Simulating Wind-Induced Waves in EEMS
High wind speeds associated with hurricanes are capable of producing extreme waves, and high winds, currents, and tides can combine to create storm surge. Wind wave modeling in EFDC+ can compute hydrodynamic variables driven by storm winds, air pressure, tides, river flows, and wave-current interactions. Wind wave modeling predicts the evolution of the energy of wind waves and wave transformation in the sea state using numerical methods.
Wave hindcasts and forecasts can have important commercial utility. For example, wave modeling is a critical step for wave energy development and many studies have been carried out in different parts of the world to characterize wave resources at various temporal and spatial scales and resolutions. Figure 1 shows wave energy converters (WECs) as they transport and capture the energy created by ocean surface waves.
Wave parameters, such as wave height, wave direction, and wave period are used to model the wave field. In EDFC_Explorer (EE), two options are available to simulate waves in an EFDC+ model; the Sverdrup Munk Bretschneider (SMB) model and the Simulating WAves Nearshore (SWAN) model.
SMB is an internally coupled model that allows interaction between waves and the resuspension of sediment inside EE. The wind time series is used to compute the instantaneous wave parameters with a fetch calculation for each cell in 16 directions. The effects of shoreline and EFDC+ internal masks are also included in the fetch calculations. The resulting wave parameters are used to calculate total bed shear stress, which is then linked to the current-generated shear stress using the Grant Madsen approach (Grant and Madsen, 1982).
SWAN model is developed at the Delft University of Technology, and it was introduced in EEMS in 2017 as an option to model wave field. SWAN provides additional execution options to simulate physical processes such as wave generation, wave dissipation, linear wave refraction, shoaling effects, nonlinear wave-wave interactions, and frictional dissipation, some of which are not available in SMB.
In EEMS 10.3, we updated and simplified EEMS graphical user interface (GUI) for simulating wind-induced waves (Figure 2). The user can now generate new SWAN input files or use existing SWAN format results. After setting up all SWAN configurations in EE, user can press “Run SWAN” to compute random, short-crested, wind-generated wave propagation. The SWAN executable file is installed as part of the installation package for EEMS. The user can also install the latest version of SWAN separately, if needed. The SWAN execution window is a typical command prompt. The modeled wave parameter can be visualized in EE in “2DH View”.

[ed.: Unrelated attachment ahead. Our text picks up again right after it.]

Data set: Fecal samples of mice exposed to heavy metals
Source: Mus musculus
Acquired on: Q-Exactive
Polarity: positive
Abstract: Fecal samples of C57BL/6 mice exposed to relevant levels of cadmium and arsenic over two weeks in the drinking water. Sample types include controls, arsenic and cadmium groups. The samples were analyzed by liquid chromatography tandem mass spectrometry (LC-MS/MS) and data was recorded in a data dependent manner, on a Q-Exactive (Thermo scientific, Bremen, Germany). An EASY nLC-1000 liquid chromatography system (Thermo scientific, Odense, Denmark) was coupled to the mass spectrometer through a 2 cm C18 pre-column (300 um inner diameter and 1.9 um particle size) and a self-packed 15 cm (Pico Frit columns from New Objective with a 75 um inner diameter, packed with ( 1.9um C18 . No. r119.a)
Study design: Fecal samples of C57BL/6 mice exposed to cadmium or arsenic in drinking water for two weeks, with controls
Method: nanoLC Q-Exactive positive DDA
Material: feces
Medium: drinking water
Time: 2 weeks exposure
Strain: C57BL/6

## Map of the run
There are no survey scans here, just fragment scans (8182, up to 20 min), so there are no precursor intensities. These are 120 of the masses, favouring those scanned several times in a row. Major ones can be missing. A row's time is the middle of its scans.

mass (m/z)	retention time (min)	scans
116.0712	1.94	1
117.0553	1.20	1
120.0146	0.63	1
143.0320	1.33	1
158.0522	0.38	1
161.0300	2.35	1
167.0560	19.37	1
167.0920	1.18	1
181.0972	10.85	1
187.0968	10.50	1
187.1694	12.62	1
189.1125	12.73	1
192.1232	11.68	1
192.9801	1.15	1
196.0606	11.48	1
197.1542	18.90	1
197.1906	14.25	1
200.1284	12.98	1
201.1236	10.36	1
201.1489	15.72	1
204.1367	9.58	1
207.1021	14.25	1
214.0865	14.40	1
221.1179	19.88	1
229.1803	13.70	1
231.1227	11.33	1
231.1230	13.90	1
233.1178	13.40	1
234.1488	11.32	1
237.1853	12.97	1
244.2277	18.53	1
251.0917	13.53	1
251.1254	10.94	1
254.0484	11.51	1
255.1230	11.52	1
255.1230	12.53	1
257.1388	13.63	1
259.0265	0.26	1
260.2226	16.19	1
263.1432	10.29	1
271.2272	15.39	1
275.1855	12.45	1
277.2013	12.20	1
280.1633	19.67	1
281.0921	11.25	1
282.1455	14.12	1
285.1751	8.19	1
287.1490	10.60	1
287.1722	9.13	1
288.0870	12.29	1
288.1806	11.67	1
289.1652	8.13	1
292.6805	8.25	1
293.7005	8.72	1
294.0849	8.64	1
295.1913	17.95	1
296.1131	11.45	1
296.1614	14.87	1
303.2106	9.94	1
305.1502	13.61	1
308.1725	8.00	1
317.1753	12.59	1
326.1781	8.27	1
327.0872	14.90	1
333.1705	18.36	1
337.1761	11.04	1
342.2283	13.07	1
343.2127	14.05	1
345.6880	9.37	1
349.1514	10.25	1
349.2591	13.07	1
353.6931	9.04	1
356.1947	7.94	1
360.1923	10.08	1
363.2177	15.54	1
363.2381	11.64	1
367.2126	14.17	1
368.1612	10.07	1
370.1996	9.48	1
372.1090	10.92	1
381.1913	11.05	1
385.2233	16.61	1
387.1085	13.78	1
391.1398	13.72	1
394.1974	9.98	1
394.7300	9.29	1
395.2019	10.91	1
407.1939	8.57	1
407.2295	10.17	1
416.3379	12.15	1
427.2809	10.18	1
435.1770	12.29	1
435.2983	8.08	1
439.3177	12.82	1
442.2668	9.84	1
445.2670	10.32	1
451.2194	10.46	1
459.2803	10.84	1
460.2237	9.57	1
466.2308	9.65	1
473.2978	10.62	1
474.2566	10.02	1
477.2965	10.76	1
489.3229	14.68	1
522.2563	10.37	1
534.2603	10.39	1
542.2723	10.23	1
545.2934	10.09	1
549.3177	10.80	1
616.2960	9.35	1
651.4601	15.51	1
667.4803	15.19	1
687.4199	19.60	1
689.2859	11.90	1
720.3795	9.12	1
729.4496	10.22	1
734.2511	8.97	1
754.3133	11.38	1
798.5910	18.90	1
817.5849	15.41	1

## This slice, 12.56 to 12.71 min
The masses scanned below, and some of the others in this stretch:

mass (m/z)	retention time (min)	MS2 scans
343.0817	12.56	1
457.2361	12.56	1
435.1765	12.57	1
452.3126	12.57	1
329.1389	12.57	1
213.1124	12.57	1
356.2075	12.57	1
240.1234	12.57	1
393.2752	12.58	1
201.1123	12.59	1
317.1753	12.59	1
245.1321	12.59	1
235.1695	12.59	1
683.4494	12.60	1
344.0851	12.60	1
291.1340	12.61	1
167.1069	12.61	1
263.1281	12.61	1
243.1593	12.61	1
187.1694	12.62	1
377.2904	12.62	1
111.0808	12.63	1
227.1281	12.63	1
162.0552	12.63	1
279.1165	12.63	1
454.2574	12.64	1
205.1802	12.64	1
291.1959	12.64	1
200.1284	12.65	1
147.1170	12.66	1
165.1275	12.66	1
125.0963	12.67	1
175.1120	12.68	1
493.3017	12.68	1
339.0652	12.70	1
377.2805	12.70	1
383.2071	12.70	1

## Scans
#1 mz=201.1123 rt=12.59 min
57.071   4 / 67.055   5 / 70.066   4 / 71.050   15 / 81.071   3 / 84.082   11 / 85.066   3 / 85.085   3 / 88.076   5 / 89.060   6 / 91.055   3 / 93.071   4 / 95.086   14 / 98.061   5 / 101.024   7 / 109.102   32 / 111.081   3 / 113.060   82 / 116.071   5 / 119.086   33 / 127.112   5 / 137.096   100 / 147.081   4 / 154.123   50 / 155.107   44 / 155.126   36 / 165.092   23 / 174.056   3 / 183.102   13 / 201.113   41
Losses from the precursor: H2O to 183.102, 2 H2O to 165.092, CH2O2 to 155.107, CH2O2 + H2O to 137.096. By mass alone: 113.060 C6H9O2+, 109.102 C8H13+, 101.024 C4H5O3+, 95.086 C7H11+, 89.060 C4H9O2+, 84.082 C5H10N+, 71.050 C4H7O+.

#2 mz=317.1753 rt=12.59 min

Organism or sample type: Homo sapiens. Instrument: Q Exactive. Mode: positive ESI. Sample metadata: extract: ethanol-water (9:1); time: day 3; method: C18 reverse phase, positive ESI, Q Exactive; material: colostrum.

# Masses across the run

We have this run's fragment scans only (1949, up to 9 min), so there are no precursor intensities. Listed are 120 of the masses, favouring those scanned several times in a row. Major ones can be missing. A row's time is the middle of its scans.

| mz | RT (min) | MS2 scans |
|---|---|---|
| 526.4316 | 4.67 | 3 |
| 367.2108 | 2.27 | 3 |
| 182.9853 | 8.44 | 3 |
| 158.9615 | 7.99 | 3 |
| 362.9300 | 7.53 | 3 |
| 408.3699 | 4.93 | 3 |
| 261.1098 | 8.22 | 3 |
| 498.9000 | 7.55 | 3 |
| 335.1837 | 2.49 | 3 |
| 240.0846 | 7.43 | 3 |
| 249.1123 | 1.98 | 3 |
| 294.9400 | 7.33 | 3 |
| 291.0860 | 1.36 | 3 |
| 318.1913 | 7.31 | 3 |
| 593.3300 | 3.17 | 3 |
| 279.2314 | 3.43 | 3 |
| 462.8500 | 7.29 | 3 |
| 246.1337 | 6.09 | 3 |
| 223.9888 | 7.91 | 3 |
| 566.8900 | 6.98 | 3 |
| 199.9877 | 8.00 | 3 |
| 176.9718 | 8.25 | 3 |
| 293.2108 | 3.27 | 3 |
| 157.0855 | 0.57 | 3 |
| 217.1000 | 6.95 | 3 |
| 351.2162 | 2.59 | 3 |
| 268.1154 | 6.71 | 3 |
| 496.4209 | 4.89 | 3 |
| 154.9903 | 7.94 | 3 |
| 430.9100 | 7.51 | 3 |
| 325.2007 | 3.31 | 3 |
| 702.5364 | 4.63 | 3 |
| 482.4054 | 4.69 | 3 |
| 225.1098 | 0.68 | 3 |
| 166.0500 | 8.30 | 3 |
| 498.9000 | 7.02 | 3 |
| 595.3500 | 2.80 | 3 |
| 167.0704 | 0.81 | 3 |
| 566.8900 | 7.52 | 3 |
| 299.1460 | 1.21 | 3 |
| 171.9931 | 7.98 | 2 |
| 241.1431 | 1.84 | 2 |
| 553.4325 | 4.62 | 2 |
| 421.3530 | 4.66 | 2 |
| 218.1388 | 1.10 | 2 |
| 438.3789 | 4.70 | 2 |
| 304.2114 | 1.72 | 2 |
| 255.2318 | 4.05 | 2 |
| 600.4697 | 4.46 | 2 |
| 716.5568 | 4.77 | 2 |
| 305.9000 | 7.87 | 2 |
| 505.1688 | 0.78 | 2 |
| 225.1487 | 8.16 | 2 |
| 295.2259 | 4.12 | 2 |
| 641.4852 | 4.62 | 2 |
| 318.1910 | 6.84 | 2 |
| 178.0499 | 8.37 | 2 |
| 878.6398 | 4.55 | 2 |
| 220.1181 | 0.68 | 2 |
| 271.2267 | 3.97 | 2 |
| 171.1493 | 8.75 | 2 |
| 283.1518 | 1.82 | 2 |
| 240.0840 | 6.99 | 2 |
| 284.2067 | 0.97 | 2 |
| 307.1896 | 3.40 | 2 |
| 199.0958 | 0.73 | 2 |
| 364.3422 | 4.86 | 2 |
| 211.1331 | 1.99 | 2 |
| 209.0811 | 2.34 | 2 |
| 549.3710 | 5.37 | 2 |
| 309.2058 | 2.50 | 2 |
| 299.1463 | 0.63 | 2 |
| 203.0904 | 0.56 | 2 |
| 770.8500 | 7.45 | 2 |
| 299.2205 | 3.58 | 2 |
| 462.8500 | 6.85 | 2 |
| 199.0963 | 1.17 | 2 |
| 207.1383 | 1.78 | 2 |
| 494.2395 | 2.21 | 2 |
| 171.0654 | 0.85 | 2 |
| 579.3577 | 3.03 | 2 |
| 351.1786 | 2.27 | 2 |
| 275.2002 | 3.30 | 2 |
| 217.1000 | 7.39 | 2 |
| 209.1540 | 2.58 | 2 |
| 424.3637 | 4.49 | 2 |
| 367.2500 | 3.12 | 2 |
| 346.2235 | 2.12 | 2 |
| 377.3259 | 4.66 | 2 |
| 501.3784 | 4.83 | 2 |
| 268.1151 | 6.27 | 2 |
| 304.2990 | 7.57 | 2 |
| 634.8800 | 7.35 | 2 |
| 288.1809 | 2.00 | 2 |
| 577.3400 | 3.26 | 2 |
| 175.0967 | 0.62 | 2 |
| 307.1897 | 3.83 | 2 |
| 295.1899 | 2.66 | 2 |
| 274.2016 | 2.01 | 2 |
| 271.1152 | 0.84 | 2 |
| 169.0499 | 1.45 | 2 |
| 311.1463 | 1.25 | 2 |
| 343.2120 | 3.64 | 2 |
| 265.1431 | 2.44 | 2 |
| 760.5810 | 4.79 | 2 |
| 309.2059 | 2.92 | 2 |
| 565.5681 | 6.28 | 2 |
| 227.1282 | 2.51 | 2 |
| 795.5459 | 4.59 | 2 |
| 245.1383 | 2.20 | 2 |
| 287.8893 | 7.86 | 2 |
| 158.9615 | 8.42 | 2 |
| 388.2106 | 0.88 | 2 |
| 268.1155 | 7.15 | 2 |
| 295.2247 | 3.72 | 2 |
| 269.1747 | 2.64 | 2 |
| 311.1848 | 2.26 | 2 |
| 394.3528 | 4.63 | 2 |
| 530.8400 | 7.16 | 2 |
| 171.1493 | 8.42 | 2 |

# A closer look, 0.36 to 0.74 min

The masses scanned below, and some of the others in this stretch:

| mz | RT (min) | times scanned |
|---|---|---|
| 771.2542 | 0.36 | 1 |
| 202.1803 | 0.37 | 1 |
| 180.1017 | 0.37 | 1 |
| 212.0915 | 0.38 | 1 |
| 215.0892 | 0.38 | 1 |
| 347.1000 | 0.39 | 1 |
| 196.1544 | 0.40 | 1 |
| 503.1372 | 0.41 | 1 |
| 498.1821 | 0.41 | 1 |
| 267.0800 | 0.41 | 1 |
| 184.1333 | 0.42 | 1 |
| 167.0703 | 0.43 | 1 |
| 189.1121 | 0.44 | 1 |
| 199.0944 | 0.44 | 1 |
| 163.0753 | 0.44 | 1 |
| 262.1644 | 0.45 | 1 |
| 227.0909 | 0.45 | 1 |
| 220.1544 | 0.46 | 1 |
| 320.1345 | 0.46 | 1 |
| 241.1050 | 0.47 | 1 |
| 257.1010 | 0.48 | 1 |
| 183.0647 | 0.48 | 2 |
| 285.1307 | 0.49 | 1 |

Figure 1. Wave Energy Converters (WECs) are devices to convert kinetic and potential ocean wave energy into electricity energy.
Figure 2. Wave model GUI in EE.
We created an example model for the Trakhuc Estuary in Vietnam (Figure 3). The model output can be viewed as an animation. The
animation shows the change in wave height as a function of wind speed and direction. The arrows point toward the wind direction and the size of arrows signifies the magnitude. The color ramp shows the change in wave height in the model domain.
Want to give it a try? You can start by downloading this model from the EEMS downloads page and run it using the demo version of EEMS.
Figure 3. Simulated wave height at a selected time using 2DH View where wave height ranges from high (red color) to low (blue color).
Questions? Talk to the experts!
Wei-Cheng Wu, PhD
Anurag M, PhD, PE
Senior Hydrologic Engineer
- DSI, 2020. EE Modeling System, Version 10.2.2 DSI, LLC, Edmonds, WA, USA, April 2020, available from Downloads
- Grant, W.D., and O.S. Madsen. 1982. Movable bed roughness in unsteady oscillatory flow. J. Geophys. Res., 87, 469-482.
- SWAN – Implementation manual. Delft University of Technology, Environmental Fluid Mechanics Section, available from http://www.swan.tudelft.nl (Version 41.31, May 2019)